A business is a legal entity, and because of that, it will be subject to the laws of the land. It takes a lot to register a business the right way, but it’s imperative to do so. For a savvy con-artist, a legal loophole is the most natural thing in the world to exploit.
It’s all too easy to fall into the trap of doing something because it’s more comfortable, but that only marginally obeys the law. While it might save money in the short term, the long-term impact could be devastating.
Building a business is more than just having a dream and following it. You need to protect the business against anything that could occur, and that means being aware of what legal issues might arise. Bulletproofing a company legally requires that you follow the major pillars of the law.
Ensuring that you’re covered helps to give you peace of mind and makes sure that you can spend more time building the business and less time worrying about potential legal problems.
Incorporation as a tool
Incorporation, as defined by The Business Dictionary, is a method by which an intangible, artificial legal entity called a corporation is produced. The process of incorporation provides a level of abstraction between what belongs to the company and what belongs to the individual, i.e., you.
You don’t want the company’s actions to affect your private assets and vice versa. Additionally, any transactions regarding the business won’t have any hold on your assets. This separation is essential to protect your property by separating it from what the corporation owns.
Intellectual property considerations
Some businesses deal in the production of new ideas. In many of those businesses, employees are required to sign a Non-Disclosure Agreement as well as an acknowledgment that whatever they produce for the company becomes owned by the corporation. Drafting these agreements is a crucial step to protect the business against competition from its own former employees as well as leveraging its new creations on the open market.
Remaining on the right side of the law
A vast majority of corporations are limited liability companies, meaning that there’s an invisible line between what the company owns and what its shareholders own individually. In most states, corporations must conform to a series of steps to remain “in good standing” with the state. If they don’t fit those steps, that invisible line dissolves, and the owner and shareholders may all face fines on their private assets.
Get the right insurance
Business insurance coverage is one of the most important steps a business owner can take against liabilities. For some businesses, getting the lowest auto insurance is also a concern that registers significantly.
Chron mentions that a single mishap could potentially wipe out all the assets of a particular business, and having insurance guarantees against that mishap. In the case of a natural disaster, insurance may be able to cover the cost of replacing inventory or infrastructure. Insurance can also help a business’ reputation with their clients.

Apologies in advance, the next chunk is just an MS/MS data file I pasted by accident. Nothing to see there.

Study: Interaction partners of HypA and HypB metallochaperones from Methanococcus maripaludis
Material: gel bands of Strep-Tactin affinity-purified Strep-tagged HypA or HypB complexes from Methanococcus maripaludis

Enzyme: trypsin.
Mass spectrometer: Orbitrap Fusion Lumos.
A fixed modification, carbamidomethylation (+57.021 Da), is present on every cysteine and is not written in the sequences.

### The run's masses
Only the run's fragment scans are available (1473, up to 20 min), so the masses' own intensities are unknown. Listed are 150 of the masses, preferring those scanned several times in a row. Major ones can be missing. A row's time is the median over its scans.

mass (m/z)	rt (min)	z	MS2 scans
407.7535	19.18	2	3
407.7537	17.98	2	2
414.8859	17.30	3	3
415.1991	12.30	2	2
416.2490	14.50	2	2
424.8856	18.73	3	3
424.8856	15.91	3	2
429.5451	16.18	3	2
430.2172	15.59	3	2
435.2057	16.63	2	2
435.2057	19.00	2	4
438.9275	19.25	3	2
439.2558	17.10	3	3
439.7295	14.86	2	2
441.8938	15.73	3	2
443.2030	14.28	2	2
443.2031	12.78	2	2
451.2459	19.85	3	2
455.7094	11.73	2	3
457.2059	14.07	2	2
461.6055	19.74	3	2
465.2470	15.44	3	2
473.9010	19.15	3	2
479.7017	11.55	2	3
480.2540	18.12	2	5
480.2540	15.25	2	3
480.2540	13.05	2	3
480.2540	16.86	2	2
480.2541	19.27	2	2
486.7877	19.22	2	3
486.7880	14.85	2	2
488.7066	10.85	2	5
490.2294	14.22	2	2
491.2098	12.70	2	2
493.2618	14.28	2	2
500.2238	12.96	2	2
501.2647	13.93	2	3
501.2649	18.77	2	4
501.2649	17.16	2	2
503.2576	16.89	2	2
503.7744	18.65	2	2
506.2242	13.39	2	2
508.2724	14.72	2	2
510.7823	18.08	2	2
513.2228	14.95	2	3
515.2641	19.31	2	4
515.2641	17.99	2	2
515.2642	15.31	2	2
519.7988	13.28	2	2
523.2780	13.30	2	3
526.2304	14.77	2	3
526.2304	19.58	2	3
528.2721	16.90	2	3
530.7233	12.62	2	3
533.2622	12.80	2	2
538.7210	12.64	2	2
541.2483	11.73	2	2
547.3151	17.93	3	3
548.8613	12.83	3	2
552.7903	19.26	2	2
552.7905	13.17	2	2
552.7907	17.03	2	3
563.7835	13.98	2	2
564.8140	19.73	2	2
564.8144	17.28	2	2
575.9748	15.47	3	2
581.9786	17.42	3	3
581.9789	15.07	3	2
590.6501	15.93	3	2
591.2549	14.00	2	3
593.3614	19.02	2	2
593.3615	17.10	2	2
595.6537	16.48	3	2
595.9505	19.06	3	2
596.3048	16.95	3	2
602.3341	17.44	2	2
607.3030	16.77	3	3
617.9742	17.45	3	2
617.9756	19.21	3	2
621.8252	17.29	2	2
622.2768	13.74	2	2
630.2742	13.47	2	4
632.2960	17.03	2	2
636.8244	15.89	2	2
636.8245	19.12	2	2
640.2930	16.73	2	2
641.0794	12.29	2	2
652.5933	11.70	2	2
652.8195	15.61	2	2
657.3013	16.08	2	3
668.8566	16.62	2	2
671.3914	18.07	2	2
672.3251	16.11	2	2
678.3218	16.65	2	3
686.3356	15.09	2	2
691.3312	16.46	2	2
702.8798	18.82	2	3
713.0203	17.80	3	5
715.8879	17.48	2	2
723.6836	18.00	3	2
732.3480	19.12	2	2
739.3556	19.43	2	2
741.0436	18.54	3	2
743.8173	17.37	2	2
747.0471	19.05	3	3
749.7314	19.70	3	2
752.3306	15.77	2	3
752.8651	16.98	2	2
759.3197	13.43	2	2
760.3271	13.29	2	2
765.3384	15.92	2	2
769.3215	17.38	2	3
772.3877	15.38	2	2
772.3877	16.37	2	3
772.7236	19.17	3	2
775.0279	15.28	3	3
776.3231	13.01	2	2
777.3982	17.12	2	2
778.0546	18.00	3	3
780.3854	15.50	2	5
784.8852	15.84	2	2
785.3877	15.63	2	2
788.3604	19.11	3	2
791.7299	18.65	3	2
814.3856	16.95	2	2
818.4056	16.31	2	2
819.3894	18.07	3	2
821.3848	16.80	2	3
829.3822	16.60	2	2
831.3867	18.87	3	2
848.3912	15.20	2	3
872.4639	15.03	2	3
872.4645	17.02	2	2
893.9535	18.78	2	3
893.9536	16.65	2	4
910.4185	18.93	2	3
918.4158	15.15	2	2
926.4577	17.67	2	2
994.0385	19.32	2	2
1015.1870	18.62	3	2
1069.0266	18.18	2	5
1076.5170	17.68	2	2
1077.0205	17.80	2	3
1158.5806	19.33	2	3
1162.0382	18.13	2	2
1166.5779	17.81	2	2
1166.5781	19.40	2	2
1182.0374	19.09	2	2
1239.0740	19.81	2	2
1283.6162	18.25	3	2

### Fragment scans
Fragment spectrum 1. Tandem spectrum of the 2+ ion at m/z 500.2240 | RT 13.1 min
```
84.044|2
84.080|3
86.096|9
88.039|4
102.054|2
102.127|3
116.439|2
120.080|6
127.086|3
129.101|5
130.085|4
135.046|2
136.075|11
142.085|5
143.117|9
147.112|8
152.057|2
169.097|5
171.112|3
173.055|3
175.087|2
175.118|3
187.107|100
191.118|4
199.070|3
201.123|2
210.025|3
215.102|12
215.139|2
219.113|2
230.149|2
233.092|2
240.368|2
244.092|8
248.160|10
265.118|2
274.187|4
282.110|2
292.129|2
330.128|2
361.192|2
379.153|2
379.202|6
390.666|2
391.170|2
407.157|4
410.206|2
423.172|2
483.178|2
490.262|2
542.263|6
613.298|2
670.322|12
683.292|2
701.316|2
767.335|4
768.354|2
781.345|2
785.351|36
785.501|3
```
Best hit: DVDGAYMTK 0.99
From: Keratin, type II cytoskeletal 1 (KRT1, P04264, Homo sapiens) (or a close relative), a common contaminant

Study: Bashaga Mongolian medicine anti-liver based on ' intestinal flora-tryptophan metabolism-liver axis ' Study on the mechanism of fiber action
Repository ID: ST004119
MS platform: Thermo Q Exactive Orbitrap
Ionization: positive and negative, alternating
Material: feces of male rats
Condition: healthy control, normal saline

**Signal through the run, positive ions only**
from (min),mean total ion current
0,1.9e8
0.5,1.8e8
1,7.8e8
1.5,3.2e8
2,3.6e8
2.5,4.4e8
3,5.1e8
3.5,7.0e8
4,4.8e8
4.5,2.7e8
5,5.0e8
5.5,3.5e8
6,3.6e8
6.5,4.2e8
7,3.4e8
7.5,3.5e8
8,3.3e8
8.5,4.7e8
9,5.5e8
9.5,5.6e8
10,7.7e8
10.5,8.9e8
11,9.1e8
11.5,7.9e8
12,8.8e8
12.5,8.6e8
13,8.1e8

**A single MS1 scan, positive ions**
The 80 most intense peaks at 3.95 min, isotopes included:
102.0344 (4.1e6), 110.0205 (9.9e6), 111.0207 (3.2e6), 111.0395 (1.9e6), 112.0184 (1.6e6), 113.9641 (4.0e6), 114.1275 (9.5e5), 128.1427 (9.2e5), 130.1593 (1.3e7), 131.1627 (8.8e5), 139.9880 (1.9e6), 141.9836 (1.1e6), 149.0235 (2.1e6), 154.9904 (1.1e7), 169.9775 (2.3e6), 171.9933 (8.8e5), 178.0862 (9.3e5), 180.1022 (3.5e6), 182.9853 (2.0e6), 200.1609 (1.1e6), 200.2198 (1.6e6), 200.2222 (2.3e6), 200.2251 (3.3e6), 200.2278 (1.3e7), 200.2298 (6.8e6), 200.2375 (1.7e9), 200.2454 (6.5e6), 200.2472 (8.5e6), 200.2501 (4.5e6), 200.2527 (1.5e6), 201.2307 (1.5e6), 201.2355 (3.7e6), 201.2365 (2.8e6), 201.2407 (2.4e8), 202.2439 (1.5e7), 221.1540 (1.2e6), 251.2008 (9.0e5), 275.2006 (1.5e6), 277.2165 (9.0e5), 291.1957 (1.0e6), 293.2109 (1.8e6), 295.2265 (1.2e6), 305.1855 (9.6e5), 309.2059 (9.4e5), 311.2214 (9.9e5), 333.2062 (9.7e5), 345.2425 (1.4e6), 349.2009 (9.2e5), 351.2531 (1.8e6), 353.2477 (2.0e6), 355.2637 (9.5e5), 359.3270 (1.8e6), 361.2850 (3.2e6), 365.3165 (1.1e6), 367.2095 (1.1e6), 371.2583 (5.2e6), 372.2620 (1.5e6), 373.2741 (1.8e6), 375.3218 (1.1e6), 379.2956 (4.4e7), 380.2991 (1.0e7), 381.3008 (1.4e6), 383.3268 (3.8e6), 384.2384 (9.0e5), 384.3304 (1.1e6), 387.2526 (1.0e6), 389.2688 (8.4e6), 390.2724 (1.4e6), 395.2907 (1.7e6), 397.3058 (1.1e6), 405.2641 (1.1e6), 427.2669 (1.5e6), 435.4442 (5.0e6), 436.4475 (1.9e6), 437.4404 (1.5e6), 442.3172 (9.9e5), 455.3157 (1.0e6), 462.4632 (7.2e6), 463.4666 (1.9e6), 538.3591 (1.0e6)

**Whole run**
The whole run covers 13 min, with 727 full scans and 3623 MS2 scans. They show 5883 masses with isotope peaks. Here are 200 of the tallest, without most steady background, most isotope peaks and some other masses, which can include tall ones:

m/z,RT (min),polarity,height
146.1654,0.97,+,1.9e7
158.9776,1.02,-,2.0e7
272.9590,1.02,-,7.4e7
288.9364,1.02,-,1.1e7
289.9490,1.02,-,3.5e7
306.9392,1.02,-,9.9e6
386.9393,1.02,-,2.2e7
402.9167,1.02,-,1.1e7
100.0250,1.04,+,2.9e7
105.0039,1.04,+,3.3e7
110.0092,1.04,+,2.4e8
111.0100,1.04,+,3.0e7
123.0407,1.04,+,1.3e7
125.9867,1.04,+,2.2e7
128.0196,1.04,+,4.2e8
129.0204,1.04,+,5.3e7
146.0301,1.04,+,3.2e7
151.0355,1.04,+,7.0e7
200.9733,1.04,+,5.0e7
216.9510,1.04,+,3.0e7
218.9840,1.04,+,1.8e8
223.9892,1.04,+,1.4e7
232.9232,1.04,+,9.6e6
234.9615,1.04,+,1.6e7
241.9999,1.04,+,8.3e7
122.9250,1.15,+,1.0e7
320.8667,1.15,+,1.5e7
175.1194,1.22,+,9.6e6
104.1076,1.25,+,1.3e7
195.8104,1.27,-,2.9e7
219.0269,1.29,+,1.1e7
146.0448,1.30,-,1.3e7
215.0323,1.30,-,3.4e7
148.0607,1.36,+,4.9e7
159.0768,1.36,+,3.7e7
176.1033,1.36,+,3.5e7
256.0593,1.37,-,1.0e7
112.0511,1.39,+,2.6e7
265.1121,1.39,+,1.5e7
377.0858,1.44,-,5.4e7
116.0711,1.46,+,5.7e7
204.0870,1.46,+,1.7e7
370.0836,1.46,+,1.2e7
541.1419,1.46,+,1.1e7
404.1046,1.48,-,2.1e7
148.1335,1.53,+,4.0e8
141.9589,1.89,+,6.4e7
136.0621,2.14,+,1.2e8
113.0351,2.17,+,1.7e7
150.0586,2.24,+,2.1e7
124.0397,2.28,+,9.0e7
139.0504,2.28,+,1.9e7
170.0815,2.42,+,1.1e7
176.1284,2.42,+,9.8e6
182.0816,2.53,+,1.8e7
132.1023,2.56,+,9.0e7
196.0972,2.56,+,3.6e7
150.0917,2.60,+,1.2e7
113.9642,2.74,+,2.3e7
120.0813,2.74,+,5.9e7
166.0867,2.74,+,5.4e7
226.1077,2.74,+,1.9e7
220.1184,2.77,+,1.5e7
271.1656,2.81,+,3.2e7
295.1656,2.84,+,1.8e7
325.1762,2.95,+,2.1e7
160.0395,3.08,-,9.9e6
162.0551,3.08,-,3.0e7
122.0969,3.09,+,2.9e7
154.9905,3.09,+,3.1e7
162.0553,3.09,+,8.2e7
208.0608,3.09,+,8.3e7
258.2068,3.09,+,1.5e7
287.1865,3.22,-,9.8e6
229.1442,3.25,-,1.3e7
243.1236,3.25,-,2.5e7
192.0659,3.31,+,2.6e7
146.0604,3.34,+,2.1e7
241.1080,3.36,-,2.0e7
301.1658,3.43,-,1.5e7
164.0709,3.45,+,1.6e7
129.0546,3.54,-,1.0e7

Employee rights and wages
Employee contracts need to be well-crafted to both protect the business and ensure that the employee knows exactly where he or she stands. Forbes advises that contracts allow the company to set boundaries and limitations on expectations.
This is especially important when it comes to dealing with employees since knowing their rights empowers them and allows them to make decisions that can aid their productivity as well as their well-being. Additionally, airtight contracts with employees give the business a solid foundation for future negotiations.
Write down everything
It might seem like overkill, but ensuring that everything is recorded can be essential in proving what a company has done. Having a paper trail can prevent or curtail lawsuits. It is imperative that a company documents every step it takes, regardless of how insignificant that step might seem.
Furthermore, having written agreements set out what the company expects and what is likely to happen if the employee or business partner doesn’t live up to the expectations of the contract. It puts all the signatories on the same level, considering what is at stake should the agreement fall through.
Bulletproofing using the law
While there is no guaranteed way to stop people from bringing suits against a company, setting a legal framework in place helps prepare the business for any lawsuits that may come their way. The law exists as both a warning and protection.
Having an experienced legal firm drawing up company documents and contracts is vital to the long-term success of the company. Legal battles should not impact the growth of a business because the company failed to protect itself adequately. The onus is on the business owner to ensure that his or her business can withstand any legal bullets that are fired in their direction.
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